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Everywhere around us is underdeveloped land owned by the Pierre family, the family that owns all those car dealerships. Motzer points to an abandoned looking house. “This used to be a church and then it was Hubcap Annie’s, where they sold hubcaps for years and years.”

Despite the abandoned buildings, parking lots and chain link fences topped with barbed wire, many here see a bright future.

Local business owner Annette Heide-Jessen, whose Kafeeklatsch coffee shop has a big garage door that opens right onto Lake City Way, believes Lake City could become the next Columbia City, another neighborhood with a highway going right through the neighborhood core.

The reason for her optimism is that the Pierre family, which owns 16 acres in and around Lake City’s urban village, is ready to develop. The Pierres have asked the community what they want to see here. People have said they want affordable housing – and a more walkable neighborhood.

A Call To Prayer

North Seattle has been a place for both cars and community. Above: Much of Lake City is covered in car lots. The Pierre family owns much of it, and is ready to redevelop the land. Below: Men kneel in prayer at the Idris Mosque in Northgate.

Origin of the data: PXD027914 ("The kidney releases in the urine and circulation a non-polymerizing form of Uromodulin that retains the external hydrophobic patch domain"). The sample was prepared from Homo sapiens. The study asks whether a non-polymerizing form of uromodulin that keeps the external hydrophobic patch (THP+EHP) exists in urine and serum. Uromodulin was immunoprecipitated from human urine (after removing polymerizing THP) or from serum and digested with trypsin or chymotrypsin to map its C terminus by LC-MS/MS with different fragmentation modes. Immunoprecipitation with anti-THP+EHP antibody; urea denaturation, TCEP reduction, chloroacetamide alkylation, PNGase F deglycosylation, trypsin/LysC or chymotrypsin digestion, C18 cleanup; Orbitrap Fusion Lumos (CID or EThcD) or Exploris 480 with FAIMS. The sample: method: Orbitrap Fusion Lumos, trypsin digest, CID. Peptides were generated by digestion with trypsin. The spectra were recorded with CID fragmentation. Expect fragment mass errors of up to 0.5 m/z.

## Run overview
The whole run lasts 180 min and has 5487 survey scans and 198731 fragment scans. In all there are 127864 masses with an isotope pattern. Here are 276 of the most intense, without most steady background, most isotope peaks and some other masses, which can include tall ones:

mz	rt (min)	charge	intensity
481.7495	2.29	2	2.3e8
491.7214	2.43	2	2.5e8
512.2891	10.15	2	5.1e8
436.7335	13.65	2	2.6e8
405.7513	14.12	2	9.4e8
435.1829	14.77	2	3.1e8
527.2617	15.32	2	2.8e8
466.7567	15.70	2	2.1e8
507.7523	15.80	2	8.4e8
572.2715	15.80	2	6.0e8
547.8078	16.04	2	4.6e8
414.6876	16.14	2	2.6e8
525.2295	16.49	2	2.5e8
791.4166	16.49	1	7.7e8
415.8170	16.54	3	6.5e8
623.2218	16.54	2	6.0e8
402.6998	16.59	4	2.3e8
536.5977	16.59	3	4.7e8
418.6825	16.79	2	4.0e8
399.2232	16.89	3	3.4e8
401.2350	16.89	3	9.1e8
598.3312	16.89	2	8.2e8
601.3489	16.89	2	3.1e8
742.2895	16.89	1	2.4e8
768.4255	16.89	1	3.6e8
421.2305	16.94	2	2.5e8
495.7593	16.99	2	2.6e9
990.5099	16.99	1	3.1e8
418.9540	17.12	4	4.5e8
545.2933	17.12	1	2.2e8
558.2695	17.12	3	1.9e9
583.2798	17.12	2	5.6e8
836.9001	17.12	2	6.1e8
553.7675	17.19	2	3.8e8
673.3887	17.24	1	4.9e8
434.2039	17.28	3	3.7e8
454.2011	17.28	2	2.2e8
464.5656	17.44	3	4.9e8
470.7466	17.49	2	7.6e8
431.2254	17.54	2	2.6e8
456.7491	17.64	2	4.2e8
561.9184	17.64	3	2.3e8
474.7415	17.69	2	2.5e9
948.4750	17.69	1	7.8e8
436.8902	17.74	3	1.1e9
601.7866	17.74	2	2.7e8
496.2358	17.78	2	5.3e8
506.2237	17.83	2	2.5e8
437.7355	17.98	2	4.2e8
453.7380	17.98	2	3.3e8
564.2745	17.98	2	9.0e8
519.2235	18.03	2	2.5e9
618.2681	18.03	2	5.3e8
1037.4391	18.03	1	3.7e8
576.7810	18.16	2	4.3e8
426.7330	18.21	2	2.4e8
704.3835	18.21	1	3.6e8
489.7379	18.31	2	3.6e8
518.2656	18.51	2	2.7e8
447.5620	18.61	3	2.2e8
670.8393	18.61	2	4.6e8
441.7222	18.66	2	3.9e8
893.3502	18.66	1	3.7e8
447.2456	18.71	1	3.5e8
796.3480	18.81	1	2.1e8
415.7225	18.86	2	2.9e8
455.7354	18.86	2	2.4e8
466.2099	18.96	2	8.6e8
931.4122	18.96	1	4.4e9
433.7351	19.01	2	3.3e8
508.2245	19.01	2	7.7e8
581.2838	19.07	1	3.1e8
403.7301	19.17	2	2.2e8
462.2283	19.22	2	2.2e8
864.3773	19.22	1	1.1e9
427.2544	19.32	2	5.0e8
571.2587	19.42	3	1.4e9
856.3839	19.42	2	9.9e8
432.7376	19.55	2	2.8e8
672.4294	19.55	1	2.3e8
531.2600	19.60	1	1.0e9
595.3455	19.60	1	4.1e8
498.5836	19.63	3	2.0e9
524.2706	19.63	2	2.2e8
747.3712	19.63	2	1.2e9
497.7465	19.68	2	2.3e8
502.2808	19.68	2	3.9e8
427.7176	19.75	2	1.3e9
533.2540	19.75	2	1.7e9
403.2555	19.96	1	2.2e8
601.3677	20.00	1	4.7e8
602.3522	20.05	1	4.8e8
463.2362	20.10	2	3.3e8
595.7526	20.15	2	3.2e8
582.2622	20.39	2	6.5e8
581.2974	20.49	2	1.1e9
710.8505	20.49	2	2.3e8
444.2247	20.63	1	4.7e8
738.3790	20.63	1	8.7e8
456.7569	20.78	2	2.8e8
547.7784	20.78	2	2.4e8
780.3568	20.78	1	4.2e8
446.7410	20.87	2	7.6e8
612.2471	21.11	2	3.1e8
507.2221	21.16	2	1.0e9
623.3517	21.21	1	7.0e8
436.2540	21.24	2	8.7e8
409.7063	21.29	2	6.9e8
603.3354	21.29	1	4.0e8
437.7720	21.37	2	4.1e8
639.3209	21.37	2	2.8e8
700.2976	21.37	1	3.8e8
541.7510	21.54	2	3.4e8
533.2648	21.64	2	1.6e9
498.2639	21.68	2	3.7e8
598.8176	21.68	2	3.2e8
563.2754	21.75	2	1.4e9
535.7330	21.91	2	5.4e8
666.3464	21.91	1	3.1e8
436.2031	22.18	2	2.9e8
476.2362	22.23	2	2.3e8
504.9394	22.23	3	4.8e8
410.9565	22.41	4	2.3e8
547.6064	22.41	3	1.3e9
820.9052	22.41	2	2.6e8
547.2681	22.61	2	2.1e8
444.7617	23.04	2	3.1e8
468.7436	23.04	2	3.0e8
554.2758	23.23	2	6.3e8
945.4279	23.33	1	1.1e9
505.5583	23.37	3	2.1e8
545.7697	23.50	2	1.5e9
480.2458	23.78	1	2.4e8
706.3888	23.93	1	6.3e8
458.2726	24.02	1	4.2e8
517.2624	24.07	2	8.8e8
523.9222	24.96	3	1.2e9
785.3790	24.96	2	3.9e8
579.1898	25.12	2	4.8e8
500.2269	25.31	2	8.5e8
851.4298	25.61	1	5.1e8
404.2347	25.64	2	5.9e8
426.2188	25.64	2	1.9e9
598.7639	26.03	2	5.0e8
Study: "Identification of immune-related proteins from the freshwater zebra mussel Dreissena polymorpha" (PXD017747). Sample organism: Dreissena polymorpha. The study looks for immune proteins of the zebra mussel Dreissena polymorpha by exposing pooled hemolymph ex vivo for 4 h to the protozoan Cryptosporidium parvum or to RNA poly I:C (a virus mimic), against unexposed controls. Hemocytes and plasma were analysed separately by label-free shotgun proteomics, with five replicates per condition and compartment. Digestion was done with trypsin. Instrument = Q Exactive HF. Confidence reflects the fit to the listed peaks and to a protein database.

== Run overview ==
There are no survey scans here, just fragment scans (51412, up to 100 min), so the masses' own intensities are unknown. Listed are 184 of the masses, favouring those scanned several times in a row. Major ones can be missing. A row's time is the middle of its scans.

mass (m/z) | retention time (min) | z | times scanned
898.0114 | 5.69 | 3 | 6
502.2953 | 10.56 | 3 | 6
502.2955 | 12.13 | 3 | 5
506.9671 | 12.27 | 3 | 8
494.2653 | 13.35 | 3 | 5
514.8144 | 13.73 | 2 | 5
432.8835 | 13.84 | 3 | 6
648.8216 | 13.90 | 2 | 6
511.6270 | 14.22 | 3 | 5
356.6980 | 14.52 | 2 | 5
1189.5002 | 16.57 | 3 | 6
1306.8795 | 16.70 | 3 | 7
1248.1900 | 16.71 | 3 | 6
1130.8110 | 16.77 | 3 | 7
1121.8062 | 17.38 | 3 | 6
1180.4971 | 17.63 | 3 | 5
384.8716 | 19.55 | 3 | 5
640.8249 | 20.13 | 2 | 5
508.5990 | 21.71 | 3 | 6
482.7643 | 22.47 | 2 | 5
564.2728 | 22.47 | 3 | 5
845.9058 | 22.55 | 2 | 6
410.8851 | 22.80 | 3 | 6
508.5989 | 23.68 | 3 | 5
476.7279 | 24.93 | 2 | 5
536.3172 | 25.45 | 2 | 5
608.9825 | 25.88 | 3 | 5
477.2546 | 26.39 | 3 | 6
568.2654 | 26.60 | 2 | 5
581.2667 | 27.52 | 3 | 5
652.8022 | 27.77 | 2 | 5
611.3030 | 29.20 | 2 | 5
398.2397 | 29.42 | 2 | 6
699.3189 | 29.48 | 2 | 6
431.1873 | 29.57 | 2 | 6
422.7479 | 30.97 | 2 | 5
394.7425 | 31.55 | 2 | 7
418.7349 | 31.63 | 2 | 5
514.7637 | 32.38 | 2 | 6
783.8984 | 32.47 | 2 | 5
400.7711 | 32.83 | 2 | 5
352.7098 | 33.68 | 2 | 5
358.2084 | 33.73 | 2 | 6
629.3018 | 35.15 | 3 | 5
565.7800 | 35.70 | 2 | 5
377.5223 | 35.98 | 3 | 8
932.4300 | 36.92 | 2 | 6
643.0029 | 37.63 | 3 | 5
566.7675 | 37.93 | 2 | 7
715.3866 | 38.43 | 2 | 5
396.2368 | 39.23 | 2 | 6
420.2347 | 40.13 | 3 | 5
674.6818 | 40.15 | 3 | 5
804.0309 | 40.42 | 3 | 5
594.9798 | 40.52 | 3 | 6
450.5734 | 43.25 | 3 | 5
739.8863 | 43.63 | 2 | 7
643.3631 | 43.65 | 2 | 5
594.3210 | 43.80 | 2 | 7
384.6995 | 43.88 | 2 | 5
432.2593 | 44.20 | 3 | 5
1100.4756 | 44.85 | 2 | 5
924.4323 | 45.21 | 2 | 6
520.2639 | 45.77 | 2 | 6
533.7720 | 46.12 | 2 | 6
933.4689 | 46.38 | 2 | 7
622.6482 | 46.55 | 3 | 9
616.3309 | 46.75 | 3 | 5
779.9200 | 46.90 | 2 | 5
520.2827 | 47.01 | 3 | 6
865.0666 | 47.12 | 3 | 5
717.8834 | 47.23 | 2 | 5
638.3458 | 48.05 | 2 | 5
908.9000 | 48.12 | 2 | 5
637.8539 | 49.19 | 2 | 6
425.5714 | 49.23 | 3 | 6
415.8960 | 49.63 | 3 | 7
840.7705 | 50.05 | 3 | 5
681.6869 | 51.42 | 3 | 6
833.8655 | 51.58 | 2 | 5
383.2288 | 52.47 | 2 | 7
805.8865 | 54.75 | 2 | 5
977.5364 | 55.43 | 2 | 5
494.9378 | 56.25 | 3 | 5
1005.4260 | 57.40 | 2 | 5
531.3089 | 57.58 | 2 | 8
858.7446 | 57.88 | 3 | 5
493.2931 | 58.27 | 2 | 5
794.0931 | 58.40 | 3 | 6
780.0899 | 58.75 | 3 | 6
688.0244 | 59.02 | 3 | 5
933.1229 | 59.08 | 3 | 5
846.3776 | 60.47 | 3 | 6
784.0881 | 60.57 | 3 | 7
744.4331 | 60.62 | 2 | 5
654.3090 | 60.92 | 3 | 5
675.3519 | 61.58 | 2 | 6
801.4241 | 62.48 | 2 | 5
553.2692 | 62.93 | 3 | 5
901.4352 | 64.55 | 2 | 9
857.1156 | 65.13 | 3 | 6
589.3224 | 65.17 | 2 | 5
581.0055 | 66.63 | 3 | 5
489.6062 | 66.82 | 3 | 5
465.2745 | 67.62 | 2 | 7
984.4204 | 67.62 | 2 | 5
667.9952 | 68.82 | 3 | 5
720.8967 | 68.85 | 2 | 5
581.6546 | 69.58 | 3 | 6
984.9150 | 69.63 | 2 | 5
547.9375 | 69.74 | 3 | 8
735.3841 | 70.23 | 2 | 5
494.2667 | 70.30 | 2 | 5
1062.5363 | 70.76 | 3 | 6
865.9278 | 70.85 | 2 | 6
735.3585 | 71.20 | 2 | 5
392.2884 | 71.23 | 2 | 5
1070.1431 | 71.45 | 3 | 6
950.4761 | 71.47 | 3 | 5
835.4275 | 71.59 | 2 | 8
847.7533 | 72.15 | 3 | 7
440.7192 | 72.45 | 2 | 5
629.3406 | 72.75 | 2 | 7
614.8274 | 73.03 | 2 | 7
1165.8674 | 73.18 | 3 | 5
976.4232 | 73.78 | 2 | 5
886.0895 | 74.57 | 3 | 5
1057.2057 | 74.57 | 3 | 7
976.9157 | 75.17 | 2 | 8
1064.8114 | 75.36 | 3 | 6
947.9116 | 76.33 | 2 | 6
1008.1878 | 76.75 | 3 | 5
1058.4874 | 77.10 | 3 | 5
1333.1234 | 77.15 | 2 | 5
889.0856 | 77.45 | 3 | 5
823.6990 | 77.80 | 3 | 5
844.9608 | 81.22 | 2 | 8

Credit KUOW Photo/Joshua McNichols

North Seattle is also a place where some minority groups have found a home.

Inside the Idris mosque near Northgate, a man in white robes approaches a microphone and begins the call to prayer. In many parts of the world, the call would be broadcast via loudspeakers throughout the neighborhood. But not here.

“We try to respect the neighborhood we live in and the law we live in,” says Hisham Rarajallah. He’s an official here with the mosque. “It’s a community noise that we know may disturb others. So that’s the reason why we do it inside.”

Hisham Farajallah, an official at the Idris Mosque in Northgate. His mosque has an open door policy, allowing anyone to come and observe religious services. Farajallah says mosque members generally feel welcomed in North Seattle. But he fears violence from outliers who leave threatening messages on the mosque's voice mail.
Credit KUOW Photo/Joshua McNichols